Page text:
Report: Democrats financial problems caused by Maddox
TALLAHASSEE, Fla. - Investigators found no fraud, but blamed an accounting scandal at the Democratic Party on poor hiring decisions by former state chairman Scott Maddox, who is seeking the party's gubernatorial nomination.
"The comptroller ... was in over her head," said former statewide prosecutor Melanie Hines, who was hired by new Democratic Party Chairwoman Karen Thurman to investigate how the party missed federal tax payments in 2003 and lost track of more than $900,000.
Maddox, the investigation found, played no direct role in the mistakes, but was also unaware of the problems despite pleas from the comptroller for help.
The chairman's chief of staff, longtime aide Paige Carter-Smith, was told by outside accountants about the failure to pay the Social Security and payroll taxes during two quarters in 2003, but didn't remember the conversation, Hines said. Carter-Smith and Maddox, however, were criticized for their hiring choices. "We know that the responsibility for the management of the payroll system was assigned to an individual who had no prior experience in that specific task," Hines said. "And who appeared not to have been trained in that duty" with only a "rudimentary understanding of the process." Hines said the comptroller, Debbie Griffin-Bruton, repeatedly told her managers about her concerns about her ability to handle the job. Maddox said he was not aware of the problems before last week's disclosure by Thurman, who only became chairwoman in May. Thurman said the party has paid off its obligation of slightly more than $200,000 to the Internal Revenue Service, which included interest and penalties. She said the party had about $80,000 in its account Thursday.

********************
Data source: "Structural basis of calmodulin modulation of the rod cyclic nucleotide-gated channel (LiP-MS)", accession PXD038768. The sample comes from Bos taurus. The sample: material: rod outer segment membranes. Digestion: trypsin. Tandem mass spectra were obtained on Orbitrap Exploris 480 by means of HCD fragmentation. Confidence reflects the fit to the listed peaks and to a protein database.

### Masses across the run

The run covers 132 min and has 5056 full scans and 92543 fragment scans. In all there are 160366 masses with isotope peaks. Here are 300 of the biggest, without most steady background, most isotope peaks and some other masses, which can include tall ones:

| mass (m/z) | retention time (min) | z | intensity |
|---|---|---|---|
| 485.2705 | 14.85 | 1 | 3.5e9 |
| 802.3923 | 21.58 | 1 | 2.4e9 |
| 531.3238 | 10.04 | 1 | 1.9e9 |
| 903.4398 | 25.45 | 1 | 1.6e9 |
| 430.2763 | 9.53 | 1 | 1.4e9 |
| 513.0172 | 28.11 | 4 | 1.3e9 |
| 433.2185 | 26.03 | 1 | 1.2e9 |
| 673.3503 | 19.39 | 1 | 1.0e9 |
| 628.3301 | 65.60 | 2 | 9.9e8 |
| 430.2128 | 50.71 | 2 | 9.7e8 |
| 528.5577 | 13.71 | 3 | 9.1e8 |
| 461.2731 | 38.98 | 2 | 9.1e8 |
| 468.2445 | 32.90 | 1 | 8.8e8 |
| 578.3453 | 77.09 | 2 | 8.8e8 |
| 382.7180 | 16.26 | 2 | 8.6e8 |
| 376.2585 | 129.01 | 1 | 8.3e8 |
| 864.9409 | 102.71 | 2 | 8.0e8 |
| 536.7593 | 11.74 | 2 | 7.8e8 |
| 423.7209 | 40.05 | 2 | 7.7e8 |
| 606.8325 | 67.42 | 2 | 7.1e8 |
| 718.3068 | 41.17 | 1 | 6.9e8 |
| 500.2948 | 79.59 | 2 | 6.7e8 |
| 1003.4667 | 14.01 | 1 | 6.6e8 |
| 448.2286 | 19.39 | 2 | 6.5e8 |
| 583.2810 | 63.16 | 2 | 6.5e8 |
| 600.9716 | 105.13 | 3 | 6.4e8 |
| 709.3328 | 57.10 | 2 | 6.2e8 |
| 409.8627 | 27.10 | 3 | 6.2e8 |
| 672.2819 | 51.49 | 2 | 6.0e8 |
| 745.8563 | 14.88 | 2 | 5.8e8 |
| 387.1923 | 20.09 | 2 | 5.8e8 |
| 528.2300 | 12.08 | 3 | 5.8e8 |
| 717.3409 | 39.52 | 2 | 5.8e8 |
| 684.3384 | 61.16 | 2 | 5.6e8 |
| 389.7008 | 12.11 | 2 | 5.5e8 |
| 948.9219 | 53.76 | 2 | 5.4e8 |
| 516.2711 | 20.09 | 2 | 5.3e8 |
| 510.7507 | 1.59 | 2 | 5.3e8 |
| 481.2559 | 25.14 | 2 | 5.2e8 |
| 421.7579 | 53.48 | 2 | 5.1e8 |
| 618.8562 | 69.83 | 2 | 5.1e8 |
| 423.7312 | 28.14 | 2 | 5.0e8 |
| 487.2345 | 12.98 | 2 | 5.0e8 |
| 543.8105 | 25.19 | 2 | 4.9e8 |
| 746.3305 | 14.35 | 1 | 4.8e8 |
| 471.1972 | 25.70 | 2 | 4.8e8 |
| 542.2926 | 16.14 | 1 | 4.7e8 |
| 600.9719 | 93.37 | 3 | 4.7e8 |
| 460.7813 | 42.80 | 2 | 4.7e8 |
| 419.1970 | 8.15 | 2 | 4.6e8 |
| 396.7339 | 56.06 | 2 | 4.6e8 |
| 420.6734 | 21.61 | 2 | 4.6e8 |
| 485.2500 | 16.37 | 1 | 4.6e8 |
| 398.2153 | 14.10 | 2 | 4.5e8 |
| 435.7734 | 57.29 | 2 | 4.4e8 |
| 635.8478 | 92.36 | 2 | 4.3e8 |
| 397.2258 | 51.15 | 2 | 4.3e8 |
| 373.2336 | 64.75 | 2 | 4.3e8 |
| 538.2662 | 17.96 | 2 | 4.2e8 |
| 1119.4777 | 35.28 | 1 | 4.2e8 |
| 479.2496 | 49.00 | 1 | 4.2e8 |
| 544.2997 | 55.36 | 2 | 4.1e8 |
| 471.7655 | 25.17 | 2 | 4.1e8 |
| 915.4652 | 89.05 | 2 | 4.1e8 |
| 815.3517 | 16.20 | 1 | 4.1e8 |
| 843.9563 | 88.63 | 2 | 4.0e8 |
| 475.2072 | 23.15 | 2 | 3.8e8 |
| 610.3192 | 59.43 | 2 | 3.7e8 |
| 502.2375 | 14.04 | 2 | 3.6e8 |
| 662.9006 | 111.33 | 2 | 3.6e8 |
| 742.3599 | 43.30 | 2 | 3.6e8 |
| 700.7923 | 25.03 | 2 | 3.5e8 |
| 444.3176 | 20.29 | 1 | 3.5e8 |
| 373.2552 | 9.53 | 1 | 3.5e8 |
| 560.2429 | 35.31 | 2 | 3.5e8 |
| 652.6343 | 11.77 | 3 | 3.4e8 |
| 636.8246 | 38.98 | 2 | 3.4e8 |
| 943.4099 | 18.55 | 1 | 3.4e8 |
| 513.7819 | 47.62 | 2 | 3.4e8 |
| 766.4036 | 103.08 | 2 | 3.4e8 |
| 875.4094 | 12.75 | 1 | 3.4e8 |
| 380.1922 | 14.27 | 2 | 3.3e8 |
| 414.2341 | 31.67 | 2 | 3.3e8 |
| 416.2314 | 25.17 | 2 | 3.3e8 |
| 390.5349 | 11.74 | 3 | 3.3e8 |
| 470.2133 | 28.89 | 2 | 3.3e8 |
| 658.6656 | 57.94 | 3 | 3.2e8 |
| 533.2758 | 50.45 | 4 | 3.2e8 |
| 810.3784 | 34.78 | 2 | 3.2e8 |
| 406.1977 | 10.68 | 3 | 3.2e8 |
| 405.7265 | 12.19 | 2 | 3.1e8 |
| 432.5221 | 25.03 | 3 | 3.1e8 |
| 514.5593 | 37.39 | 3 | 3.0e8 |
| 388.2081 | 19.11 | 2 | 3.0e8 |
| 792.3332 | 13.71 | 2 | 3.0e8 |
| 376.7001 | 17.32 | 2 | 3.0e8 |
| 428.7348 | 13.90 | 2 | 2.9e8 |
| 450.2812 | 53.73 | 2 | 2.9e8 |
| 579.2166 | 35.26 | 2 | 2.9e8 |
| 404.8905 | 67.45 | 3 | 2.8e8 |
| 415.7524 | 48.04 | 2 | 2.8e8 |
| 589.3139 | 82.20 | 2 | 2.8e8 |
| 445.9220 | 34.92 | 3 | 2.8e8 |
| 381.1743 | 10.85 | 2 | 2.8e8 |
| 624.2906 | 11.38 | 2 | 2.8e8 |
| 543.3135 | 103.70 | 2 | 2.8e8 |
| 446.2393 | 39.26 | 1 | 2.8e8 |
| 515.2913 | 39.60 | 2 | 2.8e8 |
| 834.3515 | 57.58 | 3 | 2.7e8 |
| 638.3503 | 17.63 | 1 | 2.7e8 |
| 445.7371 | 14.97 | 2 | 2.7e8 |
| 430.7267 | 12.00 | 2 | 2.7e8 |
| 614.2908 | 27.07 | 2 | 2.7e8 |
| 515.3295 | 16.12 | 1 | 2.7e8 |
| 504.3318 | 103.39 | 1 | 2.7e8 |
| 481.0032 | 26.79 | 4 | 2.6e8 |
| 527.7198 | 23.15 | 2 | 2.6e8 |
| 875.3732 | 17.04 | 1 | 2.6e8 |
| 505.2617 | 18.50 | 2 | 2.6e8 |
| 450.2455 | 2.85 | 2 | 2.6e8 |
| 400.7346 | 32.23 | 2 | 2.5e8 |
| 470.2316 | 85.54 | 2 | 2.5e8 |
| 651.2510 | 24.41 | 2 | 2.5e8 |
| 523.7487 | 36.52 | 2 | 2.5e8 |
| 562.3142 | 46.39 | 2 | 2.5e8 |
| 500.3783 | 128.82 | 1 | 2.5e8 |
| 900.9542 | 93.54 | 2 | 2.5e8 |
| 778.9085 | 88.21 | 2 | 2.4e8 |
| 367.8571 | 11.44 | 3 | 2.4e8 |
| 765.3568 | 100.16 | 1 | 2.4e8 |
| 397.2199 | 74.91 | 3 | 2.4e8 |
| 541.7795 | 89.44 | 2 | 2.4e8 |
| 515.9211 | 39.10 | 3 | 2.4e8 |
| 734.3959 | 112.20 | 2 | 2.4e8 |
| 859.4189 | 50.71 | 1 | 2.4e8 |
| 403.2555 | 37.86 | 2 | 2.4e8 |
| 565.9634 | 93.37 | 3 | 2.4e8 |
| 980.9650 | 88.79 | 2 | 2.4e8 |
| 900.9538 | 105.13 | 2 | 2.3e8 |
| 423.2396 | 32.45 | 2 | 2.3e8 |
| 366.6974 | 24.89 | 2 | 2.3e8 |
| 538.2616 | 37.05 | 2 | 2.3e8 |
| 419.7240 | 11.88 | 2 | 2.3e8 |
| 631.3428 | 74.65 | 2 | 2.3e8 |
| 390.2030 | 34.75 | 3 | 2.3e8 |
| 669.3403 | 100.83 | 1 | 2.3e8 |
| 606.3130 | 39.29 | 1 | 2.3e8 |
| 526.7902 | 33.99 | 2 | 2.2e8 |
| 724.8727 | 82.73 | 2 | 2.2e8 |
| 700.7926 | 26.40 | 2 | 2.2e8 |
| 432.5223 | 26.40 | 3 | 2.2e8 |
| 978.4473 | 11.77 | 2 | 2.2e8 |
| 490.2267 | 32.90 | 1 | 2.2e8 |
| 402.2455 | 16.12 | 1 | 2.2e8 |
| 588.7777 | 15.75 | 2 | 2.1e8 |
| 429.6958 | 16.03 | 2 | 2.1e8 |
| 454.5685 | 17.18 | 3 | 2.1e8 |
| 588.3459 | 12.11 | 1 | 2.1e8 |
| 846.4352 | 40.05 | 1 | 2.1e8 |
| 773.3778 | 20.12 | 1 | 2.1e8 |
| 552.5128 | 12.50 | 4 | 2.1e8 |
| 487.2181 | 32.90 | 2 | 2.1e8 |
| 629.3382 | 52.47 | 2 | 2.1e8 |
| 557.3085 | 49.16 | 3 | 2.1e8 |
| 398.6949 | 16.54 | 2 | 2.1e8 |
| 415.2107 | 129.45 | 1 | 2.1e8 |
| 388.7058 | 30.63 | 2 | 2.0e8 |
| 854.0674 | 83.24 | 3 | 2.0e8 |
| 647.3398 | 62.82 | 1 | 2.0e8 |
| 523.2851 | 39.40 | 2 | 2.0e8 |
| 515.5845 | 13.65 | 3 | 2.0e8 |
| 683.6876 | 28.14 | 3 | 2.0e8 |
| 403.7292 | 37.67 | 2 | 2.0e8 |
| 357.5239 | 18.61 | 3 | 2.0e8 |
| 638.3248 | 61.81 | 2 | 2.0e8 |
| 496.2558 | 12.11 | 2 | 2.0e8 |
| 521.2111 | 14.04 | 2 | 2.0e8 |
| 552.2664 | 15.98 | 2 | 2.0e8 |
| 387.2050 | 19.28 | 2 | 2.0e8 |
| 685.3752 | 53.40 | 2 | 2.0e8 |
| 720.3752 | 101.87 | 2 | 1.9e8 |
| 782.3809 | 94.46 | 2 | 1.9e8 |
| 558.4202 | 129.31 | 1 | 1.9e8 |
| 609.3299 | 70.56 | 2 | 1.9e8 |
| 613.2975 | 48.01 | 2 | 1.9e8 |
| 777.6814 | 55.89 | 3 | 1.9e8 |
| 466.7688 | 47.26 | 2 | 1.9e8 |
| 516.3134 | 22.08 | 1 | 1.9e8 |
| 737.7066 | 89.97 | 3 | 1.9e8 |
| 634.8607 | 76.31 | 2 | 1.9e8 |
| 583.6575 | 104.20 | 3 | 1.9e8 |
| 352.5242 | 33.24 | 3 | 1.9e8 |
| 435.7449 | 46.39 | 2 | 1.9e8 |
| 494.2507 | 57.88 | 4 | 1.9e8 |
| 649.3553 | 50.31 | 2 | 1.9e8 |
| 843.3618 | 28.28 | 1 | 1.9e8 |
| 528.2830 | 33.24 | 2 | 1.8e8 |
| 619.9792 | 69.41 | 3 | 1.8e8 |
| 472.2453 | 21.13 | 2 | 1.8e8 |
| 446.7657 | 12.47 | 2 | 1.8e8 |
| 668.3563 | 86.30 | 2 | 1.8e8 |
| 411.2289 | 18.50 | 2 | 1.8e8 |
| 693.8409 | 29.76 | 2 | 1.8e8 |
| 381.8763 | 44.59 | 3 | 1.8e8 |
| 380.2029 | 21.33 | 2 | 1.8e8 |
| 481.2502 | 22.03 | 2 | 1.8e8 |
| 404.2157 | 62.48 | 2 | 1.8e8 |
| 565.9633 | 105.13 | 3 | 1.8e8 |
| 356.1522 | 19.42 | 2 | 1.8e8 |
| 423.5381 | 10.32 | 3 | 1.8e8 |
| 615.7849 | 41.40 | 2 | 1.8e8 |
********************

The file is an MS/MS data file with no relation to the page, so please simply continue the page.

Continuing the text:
Thurman also offered a new five-point plan she said would restore confidence among Democrats in the party's business operations and pledged to find "excellent, credible candidates for every public office." She would not, however, say whether she believed her Maddox remains a credible gubernatorial candidate in the aftermath of the bookkeeping mess she inherited from him.
Maddox scheduled a press availability later to talk about the findings and his future. Griffin-Bruton issued a statement this week accepting blame for the problems. The state Republican Party, which operates with a larger staff at its Tallahassee headquarters, has raised close to $5 million already this year as it readies for the 2006 campaign cycle highlighted by races for governor and the U.S. Senate.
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